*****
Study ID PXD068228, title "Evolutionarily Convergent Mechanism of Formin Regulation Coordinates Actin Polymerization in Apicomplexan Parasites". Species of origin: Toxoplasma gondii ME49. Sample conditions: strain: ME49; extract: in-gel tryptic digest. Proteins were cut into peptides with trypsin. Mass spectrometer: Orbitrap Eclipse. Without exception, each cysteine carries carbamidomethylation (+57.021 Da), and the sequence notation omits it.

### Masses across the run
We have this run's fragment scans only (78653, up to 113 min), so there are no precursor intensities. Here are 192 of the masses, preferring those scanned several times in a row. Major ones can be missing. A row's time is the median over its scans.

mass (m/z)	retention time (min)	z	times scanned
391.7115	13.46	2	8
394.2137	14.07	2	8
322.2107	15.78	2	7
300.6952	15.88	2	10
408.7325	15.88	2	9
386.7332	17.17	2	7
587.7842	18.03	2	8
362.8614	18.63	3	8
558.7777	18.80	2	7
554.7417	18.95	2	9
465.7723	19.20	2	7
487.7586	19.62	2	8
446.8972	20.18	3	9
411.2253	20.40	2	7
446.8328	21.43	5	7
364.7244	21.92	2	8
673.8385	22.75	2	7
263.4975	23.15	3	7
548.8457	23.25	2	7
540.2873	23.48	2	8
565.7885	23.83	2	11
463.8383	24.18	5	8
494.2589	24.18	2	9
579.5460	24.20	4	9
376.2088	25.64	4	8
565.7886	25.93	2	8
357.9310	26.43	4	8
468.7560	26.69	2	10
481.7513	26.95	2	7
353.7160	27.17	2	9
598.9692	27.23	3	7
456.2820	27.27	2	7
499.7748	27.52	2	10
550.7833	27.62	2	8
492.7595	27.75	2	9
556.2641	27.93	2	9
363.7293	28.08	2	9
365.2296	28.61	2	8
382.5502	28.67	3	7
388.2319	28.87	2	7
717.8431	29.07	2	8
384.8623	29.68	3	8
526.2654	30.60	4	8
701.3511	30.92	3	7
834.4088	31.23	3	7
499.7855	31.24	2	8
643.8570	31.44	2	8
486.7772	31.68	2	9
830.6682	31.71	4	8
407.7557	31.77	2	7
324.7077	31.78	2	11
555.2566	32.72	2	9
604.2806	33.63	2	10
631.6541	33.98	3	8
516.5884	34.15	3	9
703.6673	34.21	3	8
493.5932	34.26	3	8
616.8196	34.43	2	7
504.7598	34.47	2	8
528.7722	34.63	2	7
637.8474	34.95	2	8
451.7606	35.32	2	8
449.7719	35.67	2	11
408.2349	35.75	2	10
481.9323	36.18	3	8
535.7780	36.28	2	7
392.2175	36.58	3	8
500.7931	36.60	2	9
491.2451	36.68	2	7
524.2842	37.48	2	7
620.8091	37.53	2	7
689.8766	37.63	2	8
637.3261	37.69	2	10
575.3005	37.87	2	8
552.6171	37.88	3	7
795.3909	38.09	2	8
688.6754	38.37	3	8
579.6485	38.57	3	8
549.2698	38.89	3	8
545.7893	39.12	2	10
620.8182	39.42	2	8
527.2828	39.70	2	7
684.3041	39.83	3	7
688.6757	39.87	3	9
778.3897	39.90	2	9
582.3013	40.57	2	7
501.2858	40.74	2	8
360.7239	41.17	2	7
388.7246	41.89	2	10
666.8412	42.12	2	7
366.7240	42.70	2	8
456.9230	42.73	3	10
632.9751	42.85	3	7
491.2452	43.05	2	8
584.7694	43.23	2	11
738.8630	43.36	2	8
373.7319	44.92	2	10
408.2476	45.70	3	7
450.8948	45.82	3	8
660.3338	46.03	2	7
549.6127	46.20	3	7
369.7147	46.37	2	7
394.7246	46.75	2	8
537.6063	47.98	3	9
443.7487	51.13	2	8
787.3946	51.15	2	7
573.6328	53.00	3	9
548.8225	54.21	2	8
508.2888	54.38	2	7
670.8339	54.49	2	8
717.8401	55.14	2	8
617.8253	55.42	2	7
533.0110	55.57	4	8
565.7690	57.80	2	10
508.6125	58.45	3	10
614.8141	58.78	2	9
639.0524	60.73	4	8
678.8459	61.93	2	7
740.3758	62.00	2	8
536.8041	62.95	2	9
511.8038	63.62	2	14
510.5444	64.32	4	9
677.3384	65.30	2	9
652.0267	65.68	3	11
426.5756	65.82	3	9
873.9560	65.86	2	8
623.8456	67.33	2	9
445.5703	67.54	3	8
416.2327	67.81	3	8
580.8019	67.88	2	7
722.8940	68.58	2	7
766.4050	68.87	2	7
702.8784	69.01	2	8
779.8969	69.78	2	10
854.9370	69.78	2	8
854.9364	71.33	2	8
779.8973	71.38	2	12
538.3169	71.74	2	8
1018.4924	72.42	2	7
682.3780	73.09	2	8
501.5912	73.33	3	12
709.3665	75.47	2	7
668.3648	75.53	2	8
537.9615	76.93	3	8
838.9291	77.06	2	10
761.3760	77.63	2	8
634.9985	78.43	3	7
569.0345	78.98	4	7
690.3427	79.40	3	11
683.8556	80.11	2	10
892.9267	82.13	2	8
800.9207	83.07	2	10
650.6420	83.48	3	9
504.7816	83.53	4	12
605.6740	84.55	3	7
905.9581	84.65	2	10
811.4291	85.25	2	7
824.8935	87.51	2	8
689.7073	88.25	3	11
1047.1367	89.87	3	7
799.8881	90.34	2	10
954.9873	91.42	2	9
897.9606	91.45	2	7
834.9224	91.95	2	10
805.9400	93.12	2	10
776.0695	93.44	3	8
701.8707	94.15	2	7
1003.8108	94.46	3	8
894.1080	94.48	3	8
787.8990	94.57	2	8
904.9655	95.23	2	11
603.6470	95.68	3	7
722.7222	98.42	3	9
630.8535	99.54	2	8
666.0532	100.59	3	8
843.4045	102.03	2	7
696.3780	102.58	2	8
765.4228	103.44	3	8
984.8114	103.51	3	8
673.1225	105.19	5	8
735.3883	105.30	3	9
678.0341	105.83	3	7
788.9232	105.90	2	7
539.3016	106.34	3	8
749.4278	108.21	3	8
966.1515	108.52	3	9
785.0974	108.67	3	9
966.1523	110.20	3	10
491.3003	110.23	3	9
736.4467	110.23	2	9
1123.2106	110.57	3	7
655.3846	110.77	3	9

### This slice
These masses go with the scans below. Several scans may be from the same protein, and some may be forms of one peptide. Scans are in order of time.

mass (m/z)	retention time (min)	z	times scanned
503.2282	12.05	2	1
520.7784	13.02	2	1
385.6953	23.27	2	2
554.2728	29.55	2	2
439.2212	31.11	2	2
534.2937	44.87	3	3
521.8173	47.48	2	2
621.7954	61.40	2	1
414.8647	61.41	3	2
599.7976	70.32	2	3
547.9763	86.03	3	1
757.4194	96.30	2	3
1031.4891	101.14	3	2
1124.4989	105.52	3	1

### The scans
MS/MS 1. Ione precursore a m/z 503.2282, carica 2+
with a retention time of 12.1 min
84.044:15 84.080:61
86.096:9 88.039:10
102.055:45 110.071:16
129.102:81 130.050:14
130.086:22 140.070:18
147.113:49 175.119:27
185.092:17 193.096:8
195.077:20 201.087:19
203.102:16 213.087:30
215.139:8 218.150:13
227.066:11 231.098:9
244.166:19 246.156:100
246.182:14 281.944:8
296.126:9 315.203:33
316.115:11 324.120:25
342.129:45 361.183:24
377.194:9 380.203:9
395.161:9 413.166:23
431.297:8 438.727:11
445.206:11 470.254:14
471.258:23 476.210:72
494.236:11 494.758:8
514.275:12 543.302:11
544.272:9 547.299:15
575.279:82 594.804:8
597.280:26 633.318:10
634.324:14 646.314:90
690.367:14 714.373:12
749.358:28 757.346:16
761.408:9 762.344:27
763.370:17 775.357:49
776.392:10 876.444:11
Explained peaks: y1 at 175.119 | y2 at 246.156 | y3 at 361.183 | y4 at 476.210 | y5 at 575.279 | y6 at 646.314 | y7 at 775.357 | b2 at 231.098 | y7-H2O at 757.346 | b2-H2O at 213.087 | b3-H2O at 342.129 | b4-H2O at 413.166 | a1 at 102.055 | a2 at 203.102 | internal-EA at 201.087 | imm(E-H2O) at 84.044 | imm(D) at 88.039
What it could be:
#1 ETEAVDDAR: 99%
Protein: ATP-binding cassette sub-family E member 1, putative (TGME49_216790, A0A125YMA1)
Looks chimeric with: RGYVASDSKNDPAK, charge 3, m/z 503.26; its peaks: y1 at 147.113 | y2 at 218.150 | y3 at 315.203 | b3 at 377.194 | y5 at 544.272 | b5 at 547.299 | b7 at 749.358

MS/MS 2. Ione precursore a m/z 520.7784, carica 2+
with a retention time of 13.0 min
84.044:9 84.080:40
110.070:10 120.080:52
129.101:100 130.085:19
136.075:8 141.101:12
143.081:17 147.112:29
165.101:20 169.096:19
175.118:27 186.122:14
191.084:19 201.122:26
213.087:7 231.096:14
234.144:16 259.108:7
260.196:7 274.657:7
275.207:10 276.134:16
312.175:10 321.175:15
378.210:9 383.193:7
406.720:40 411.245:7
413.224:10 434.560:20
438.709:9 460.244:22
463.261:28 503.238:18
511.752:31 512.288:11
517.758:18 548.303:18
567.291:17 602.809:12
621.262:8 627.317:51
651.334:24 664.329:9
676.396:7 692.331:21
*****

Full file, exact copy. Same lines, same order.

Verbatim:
Study ID PXD068228, title "Evolutionarily Convergent Mechanism of Formin Regulation Coordinates Actin Polymerization in Apicomplexan Parasites". Species of origin: Toxoplasma gondii ME49. Sample conditions: strain: ME49; extract: in-gel tryptic digest. Proteins were cut into peptides with trypsin. Mass spectrometer: Orbitrap Eclipse. Without exception, each cysteine carries carbamidomethylation (+57.021 Da), and the sequence notation omits it.

### Masses across the run
We have this run's fragment scans only (78653, up to 113 min), so there are no precursor intensities. Here are 192 of the masses, preferring those scanned several times in a row. Major ones can be missing. A row's time is the median over its scans.

mass (m/z)	retention time (min)	z	times scanned
391.7115	13.46	2	8
394.2137	14.07	2	8
322.2107	15.78	2	7
300.6952	15.88	2	10
408.7325	15.88	2	9
386.7332	17.17	2	7
587.7842	18.03	2	8
362.8614	18.63	3	8
558.7777	18.80	2	7
554.7417	18.95	2	9
465.7723	19.20	2	7
487.7586	19.62	2	8
446.8972	20.18	3	9
411.2253	20.40	2	7
446.8328	21.43	5	7
364.7244	21.92	2	8
673.8385	22.75	2	7
263.4975	23.15	3	7
548.8457	23.25	2	7
540.2873	23.48	2	8
565.7885	23.83	2	11
463.8383	24.18	5	8
494.2589	24.18	2	9
579.5460	24.20	4	9
376.2088	25.64	4	8
565.7886	25.93	2	8
357.9310	26.43	4	8
468.7560	26.69	2	10
481.7513	26.95	2	7
353.7160	27.17	2	9
598.9692	27.23	3	7
456.2820	27.27	2	7
499.7748	27.52	2	10
550.7833	27.62	2	8
492.7595	27.75	2	9
556.2641	27.93	2	9
363.7293	28.08	2	9
365.2296	28.61	2	8
382.5502	28.67	3	7
388.2319	28.87	2	7
717.8431	29.07	2	8
384.8623	29.68	3	8
526.2654	30.60	4	8
701.3511	30.92	3	7
834.4088	31.23	3	7
499.7855	31.24	2	8
643.8570	31.44	2	8
486.7772	31.68	2	9
830.6682	31.71	4	8
407.7557	31.77	2	7
324.7077	31.78	2	11
555.2566	32.72	2	9
604.2806	33.63	2	10
631.6541	33.98	3	8
516.5884	34.15	3	9
703.6673	34.21	3	8
493.5932	34.26	3	8
616.8196	34.43	2	7
504.7598	34.47	2	8
528.7722	34.63	2	7
637.8474	34.95	2	8
451.7606	35.32	2	8
449.7719	35.67	2	11
408.2349	35.75	2	10
481.9323	36.18	3	8
535.7780	36.28	2	7
392.2175	36.58	3	8
500.7931	36.60	2	9
491.2451	36.68	2	7
524.2842	37.48	2	7
620.8091	37.53	2	7
689.8766	37.63	2	8
637.3261	37.69	2	10
575.3005	37.87	2	8
552.6171	37.88	3	7
795.3909	38.09	2	8
688.6754	38.37	3	8
579.6485	38.57	3	8
549.2698	38.89	3	8
545.7893	39.12	2	10
620.8182	39.42	2	8
527.2828	39.70	2	7
684.3041	39.83	3	7
688.6757	39.87	3	9
778.3897	39.90	2	9
582.3013	40.57	2	7
501.2858	40.74	2	8
360.7239	41.17	2	7
388.7246	41.89	2	10
666.8412	42.12	2	7
366.7240	42.70	2	8
456.9230	42.73	3	10
632.9751	42.85	3	7
491.2452	43.05	2	8
584.7694	43.23	2	11
738.8630	43.36	2	8
373.7319	44.92	2	10
408.2476	45.70	3	7
450.8948	45.82	3	8
660.3338	46.03	2	7
549.6127	46.20	3	7
369.7147	46.37	2	7
394.7246	46.75	2	8
537.6063	47.98	3	9
443.7487	51.13	2	8
787.3946	51.15	2	7
573.6328	53.00	3	9
548.8225	54.21	2	8
508.2888	54.38	2	7
670.8339	54.49	2	8
717.8401	55.14	2	8
617.8253	55.42	2	7
533.0110	55.57	4	8
565.7690	57.80	2	10
508.6125	58.45	3	10
614.8141	58.78	2	9
639.0524	60.73	4	8
678.8459	61.93	2	7
740.3758	62.00	2	8
536.8041	62.95	2	9
511.8038	63.62	2	14
510.5444	64.32	4	9
677.3384	65.30	2	9
652.0267	65.68	3	11
426.5756	65.82	3	9
873.9560	65.86	2	8
623.8456	67.33	2	9
445.5703	67.54	3	8
416.2327	67.81	3	8
580.8019	67.88	2	7
722.8940	68.58	2	7
766.4050	68.87	2	7
702.8784	69.01	2	8
779.8969	69.78	2	10
854.9370	69.78	2	8
854.9364	71.33	2	8
779.8973	71.38	2	12
538.3169	71.74	2	8
1018.4924	72.42	2	7
682.3780	73.09	2	8
501.5912	73.33	3	12
709.3665	75.47	2	7
668.3648	75.53	2	8
537.9615	76.93	3	8
838.9291	77.06	2	10
761.3760	77.63	2	8
634.9985	78.43	3	7
569.0345	78.98	4	7
690.3427	79.40	3	11
683.8556	80.11	2	10
892.9267	82.13	2	8
800.9207	83.07	2	10
650.6420	83.48	3	9
504.7816	83.53	4	12
605.6740	84.55	3	7
905.9581	84.65	2	10
811.4291	85.25	2	7
824.8935	87.51	2	8
689.7073	88.25	3	11
1047.1367	89.87	3	7
799.8881	90.34	2	10
954.9873	91.42	2	9
897.9606	91.45	2	7
834.9224	91.95	2	10
805.9400	93.12	2	10
776.0695	93.44	3	8
701.8707	94.15	2	7
1003.8108	94.46	3	8
894.1080	94.48	3	8
787.8990	94.57	2	8
904.9655	95.23	2	11
603.6470	95.68	3	7
722.7222	98.42	3	9
630.8535	99.54	2	8
666.0532	100.59	3	8
843.4045	102.03	2	7
696.3780	102.58	2	8
765.4228	103.44	3	8
984.8114	103.51	3	8
673.1225	105.19	5	8
735.3883	105.30	3	9
678.0341	105.83	3	7
788.9232	105.90	2	7
539.3016	106.34	3	8
749.4278	108.21	3	8
966.1515	108.52	3	9
785.0974	108.67	3	9
966.1523	110.20	3	10
491.3003	110.23	3	9
736.4467	110.23	2	9
1123.2106	110.57	3	7
655.3846	110.77	3	9

### This slice
These masses go with the scans below. Several scans may be from the same protein, and some may be forms of one peptide. Scans are in order of time.

mass (m/z)	retention time (min)	z	times scanned
503.2282	12.05	2	1
520.7784	13.02	2	1
385.6953	23.27	2	2
554.2728	29.55	2	2
439.2212	31.11	2	2
534.2937	44.87	3	3
521.8173	47.48	2	2
621.7954	61.40	2	1
414.8647	61.41	3	2
599.7976	70.32	2	3
547.9763	86.03	3	1
757.4194	96.30	2	3
1031.4891	101.14	3	2
1124.4989	105.52	3	1

### The scans
MS/MS 1. Ione precursore a m/z 503.2282, carica 2+
with a retention time of 12.1 min
84.044:15 84.080:61
86.096:9 88.039:10
102.055:45 110.071:16
129.102:81 130.050:14
130.086:22 140.070:18
147.113:49 175.119:27
185.092:17 193.096:8
195.077:20 201.087:19
203.102:16 213.087:30
215.139:8 218.150:13
227.066:11 231.098:9
244.166:19 246.156:100
246.182:14 281.944:8
296.126:9 315.203:33
316.115:11 324.120:25
342.129:45 361.183:24
377.194:9 380.203:9
395.161:9 413.166:23
431.297:8 438.727:11
445.206:11 470.254:14
471.258:23 476.210:72
494.236:11 494.758:8
514.275:12 543.302:11
544.272:9 547.299:15
575.279:82 594.804:8
597.280:26 633.318:10
634.324:14 646.314:90
690.367:14 714.373:12
749.358:28 757.346:16
761.408:9 762.344:27
763.370:17 775.357:49
776.392:10 876.444:11
Explained peaks: y1 at 175.119 | y2 at 246.156 | y3 at 361.183 | y4 at 476.210 | y5 at 575.279 | y6 at 646.314 | y7 at 775.357 | b2 at 231.098 | y7-H2O at 757.346 | b2-H2O at 213.087 | b3-H2O at 342.129 | b4-H2O at 413.166 | a1 at 102.055 | a2 at 203.102 | internal-EA at 201.087 | imm(E-H2O) at 84.044 | imm(D) at 88.039
What it could be:
#1 ETEAVDDAR: 99%
Protein: ATP-binding cassette sub-family E member 1, putative (TGME49_216790, A0A125YMA1)
Looks chimeric with: RGYVASDSKNDPAK, charge 3, m/z 503.26; its peaks: y1 at 147.113 | y2 at 218.150 | y3 at 315.203 | b3 at 377.194 | y5 at 544.272 | b5 at 547.299 | b7 at 749.358

MS/MS 2. Ione precursore a m/z 520.7784, carica 2+
with a retention time of 13.0 min
84.044:9 84.080:40
110.070:10 120.080:52
129.101:100 130.085:19
136.075:8 141.101:12
143.081:17 147.112:29
165.101:20 169.096:19
175.118:27 186.122:14
191.084:19 201.122:26
213.087:7 231.096:14
234.144:16 259.108:7
260.196:7 274.657:7
275.207:10 276.134:16
312.175:10 321.175:15
378.210:9 383.193:7
406.720:40 411.245:7
413.224:10 434.560:20
438.709:9 460.244:22
463.261:28 503.238:18
511.752:31 512.288:11
517.758:18 548.303:18
567.291:17 602.809:12
621.262:8 627.317:51
651.334:24 664.329:9
676.396:7 692.331:21